Boris Johnson may want to build back better but he better not build in his own backyard, Conservatives in his constituency have warned.
George Grylls, The Times, Saturday 14
The prime minister and Robert Jenrick, the housing secretary, are facing revolts over plans to give developers approval to build huge numbers of new homes. Tory councillors responsible for planning in Uxbridge and South Ruislip, Mr Johnson’s constituency, and Newark, Mr Jenrick’s seat, have said the reforms are “worryingly naive”. One said that he initially thought the proposals were a joke.
About 80 Tory MPs plan to oppose the reforms, which will limit the ability of residents to block developments. They have denounced a “mutant algorithm” which allocates where homes will be built. The formula demands increases in housebuilding in rural areas and London, while development in many northern cities will shrink.
Keith Burrows, head of planning at Hillingdon council, in Mr Johnson’s constituency, said that the plan was “one of the worst pieces of planning legislation we’ve had for a long time”. He added: “We always have legislation come out of central government and some of it makes sense. Unfortunately, this one doesn’t. This one is so out of the field, I don’t know whether the person [who came up with it] was just bored.”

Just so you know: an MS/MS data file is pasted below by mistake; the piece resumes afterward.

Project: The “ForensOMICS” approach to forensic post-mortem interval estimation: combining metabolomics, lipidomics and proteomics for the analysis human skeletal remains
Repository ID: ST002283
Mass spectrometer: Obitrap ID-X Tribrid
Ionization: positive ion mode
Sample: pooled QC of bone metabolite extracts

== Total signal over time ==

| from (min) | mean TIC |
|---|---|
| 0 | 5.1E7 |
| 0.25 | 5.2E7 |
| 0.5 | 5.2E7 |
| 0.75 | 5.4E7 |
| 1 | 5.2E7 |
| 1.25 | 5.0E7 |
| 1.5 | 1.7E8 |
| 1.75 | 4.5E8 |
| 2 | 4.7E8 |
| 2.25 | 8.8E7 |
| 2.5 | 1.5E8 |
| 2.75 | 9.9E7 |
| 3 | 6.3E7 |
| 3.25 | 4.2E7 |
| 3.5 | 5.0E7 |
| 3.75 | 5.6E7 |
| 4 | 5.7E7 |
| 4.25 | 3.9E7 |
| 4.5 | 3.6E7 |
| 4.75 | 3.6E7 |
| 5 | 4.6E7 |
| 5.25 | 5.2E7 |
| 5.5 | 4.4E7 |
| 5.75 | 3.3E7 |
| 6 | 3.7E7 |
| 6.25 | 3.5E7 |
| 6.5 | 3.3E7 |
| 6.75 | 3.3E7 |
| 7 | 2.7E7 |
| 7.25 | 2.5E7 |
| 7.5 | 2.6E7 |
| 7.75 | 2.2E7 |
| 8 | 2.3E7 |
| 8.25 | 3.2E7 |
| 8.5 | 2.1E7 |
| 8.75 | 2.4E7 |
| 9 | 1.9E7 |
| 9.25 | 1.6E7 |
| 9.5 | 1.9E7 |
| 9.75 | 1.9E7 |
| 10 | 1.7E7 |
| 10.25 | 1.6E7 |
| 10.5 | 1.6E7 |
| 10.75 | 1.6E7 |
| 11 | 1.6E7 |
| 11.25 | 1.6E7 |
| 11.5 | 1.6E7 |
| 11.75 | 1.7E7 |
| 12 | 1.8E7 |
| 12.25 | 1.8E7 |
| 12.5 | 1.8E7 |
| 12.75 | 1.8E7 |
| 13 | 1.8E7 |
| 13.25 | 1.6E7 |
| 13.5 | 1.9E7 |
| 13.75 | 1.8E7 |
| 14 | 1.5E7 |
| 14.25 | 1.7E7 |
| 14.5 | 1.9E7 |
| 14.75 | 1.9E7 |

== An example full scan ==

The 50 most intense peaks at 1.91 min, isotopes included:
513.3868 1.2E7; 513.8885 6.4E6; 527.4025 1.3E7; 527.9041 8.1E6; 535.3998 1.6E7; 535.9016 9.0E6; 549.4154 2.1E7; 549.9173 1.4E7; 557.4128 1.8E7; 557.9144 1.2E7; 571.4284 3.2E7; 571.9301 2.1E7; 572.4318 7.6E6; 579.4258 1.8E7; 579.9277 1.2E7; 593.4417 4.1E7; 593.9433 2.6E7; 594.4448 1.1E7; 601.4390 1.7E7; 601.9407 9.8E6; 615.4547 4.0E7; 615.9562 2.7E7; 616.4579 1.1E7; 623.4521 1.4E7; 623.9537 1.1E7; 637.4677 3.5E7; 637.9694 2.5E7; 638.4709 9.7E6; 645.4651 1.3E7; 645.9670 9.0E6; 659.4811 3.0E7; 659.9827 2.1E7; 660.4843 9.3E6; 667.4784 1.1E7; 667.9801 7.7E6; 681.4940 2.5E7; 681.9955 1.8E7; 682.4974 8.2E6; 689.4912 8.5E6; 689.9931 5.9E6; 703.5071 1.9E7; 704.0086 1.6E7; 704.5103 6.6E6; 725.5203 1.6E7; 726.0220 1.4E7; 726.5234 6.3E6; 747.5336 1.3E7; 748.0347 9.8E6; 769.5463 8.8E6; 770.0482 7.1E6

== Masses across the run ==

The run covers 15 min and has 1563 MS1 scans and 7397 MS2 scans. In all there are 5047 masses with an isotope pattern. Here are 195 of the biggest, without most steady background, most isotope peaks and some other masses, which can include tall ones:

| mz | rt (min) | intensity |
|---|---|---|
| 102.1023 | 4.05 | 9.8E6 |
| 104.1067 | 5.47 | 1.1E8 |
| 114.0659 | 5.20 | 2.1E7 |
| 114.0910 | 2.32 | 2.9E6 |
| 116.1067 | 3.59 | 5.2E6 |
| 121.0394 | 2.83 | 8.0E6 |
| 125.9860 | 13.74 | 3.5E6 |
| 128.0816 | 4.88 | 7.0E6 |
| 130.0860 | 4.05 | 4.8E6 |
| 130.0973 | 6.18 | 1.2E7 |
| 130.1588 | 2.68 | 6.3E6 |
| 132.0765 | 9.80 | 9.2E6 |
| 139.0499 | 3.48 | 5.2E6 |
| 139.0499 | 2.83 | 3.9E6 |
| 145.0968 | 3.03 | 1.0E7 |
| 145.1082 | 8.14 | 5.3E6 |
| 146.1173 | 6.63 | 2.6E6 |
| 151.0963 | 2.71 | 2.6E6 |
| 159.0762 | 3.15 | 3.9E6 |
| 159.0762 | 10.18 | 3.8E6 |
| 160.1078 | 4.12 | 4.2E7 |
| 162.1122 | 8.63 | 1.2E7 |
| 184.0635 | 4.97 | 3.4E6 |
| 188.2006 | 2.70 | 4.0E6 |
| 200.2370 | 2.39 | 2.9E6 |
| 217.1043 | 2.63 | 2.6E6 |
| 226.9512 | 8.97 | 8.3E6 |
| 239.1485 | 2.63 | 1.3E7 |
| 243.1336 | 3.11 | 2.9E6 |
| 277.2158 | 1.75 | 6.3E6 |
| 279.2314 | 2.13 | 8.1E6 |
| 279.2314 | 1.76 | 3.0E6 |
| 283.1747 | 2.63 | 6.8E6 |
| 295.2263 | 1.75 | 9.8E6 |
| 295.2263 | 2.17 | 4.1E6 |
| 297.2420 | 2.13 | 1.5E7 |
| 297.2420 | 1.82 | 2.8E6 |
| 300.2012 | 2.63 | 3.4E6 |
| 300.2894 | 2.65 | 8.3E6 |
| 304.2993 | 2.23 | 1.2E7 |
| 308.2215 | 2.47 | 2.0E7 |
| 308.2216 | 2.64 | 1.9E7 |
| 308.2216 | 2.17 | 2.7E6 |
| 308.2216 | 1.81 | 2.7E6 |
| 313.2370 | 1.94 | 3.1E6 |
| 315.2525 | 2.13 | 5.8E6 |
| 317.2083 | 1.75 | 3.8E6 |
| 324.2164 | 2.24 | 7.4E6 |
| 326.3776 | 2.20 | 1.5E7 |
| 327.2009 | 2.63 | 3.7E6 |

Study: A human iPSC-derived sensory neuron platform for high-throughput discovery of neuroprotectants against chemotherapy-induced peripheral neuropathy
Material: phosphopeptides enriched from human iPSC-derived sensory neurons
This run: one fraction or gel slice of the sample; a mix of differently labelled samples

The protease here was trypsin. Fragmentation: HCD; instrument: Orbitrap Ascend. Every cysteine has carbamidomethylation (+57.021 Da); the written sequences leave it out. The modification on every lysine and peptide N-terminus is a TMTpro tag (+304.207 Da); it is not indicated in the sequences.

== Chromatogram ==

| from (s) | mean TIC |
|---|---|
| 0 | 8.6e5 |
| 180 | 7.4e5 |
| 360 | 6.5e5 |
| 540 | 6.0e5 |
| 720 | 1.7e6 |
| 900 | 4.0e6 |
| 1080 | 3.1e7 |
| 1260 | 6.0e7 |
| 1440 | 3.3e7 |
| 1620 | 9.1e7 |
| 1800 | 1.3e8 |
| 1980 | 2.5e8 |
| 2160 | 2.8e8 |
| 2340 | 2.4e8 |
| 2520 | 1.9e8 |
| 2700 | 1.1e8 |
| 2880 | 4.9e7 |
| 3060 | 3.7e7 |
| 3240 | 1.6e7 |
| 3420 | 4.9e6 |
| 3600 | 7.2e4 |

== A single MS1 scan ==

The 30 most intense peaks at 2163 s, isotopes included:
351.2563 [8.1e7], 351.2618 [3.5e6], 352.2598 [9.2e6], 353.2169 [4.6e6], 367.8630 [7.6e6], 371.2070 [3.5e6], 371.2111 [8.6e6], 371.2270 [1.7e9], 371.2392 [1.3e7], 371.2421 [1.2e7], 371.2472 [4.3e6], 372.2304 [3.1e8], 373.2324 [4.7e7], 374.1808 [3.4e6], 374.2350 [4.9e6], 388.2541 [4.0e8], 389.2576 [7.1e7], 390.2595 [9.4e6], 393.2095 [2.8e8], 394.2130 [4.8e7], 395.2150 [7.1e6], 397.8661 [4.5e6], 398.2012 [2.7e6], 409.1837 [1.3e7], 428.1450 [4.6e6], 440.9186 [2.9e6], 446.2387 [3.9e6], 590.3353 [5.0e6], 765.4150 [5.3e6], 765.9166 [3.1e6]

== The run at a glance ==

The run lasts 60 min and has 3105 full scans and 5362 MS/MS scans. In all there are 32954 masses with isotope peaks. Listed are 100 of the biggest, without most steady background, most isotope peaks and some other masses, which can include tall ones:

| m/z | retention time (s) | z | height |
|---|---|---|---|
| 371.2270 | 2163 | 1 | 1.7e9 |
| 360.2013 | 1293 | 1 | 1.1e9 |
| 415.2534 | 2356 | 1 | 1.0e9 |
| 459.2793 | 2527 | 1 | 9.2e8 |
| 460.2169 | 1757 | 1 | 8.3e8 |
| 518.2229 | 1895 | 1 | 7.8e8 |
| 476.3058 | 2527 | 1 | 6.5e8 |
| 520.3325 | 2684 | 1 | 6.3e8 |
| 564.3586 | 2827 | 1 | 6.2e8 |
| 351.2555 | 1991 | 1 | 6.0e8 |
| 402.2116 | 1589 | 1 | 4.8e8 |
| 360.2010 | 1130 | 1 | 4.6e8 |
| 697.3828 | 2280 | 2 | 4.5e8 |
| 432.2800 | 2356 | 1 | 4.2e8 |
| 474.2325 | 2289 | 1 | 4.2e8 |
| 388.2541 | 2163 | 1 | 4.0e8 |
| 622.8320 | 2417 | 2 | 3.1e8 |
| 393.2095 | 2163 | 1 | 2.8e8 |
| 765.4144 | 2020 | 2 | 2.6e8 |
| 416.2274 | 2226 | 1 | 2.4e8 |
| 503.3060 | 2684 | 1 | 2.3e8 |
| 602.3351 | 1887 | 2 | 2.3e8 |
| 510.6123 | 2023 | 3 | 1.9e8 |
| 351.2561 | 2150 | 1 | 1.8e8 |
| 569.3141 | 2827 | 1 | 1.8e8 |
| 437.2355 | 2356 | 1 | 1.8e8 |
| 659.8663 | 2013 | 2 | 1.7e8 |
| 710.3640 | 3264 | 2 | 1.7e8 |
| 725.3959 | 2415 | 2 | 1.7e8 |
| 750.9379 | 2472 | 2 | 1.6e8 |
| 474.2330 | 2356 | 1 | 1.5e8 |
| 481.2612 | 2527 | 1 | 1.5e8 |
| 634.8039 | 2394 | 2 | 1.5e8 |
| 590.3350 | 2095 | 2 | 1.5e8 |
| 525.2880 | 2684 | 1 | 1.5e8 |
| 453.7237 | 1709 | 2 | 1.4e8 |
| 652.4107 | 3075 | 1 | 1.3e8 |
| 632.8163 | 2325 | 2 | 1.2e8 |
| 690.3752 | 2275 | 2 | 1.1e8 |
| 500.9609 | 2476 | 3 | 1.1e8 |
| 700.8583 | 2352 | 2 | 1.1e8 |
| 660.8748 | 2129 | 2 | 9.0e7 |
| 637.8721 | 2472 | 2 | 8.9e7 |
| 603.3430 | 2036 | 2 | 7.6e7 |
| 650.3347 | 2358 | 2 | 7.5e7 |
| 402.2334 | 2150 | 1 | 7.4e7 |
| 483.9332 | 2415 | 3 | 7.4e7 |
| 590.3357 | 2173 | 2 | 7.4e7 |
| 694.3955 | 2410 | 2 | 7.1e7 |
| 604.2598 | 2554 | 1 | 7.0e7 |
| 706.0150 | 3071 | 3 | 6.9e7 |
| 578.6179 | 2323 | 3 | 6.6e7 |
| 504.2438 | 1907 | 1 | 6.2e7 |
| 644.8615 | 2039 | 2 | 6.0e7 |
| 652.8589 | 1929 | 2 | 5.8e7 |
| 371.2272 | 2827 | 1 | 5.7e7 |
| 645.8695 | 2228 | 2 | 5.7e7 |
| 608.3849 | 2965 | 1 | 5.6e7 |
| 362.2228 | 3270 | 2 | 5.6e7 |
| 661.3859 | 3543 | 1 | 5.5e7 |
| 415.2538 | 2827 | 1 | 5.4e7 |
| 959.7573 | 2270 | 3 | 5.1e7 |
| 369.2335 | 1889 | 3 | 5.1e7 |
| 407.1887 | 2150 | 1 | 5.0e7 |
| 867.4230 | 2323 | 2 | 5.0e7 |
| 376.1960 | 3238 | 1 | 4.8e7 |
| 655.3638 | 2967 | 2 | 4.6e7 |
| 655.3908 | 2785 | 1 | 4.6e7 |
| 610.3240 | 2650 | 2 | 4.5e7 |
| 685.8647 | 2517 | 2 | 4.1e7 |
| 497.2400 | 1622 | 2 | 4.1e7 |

Mr Burrows said that when he was presented with the plans “I actually thought somebody was pulling my leg”.
Under the reforms 446 new homes a year will need to be built in Mr John son’s west London constituency. Mr Johnson has previously been critical of housebuilding in the area. Last year he objected to a scheme for 514 flats.
In Mr Jenrick’s constituency Roger Blaney, of Newark and Sherwood district council’s planning committee, said that the algorithm’s focus on the southeast contradicted the government’s “declared intention of levelling up”.
A housing ministry spokesman said: “We’re reforming the country’s planning system to deliver the high-quality, sustainable homes communities need.”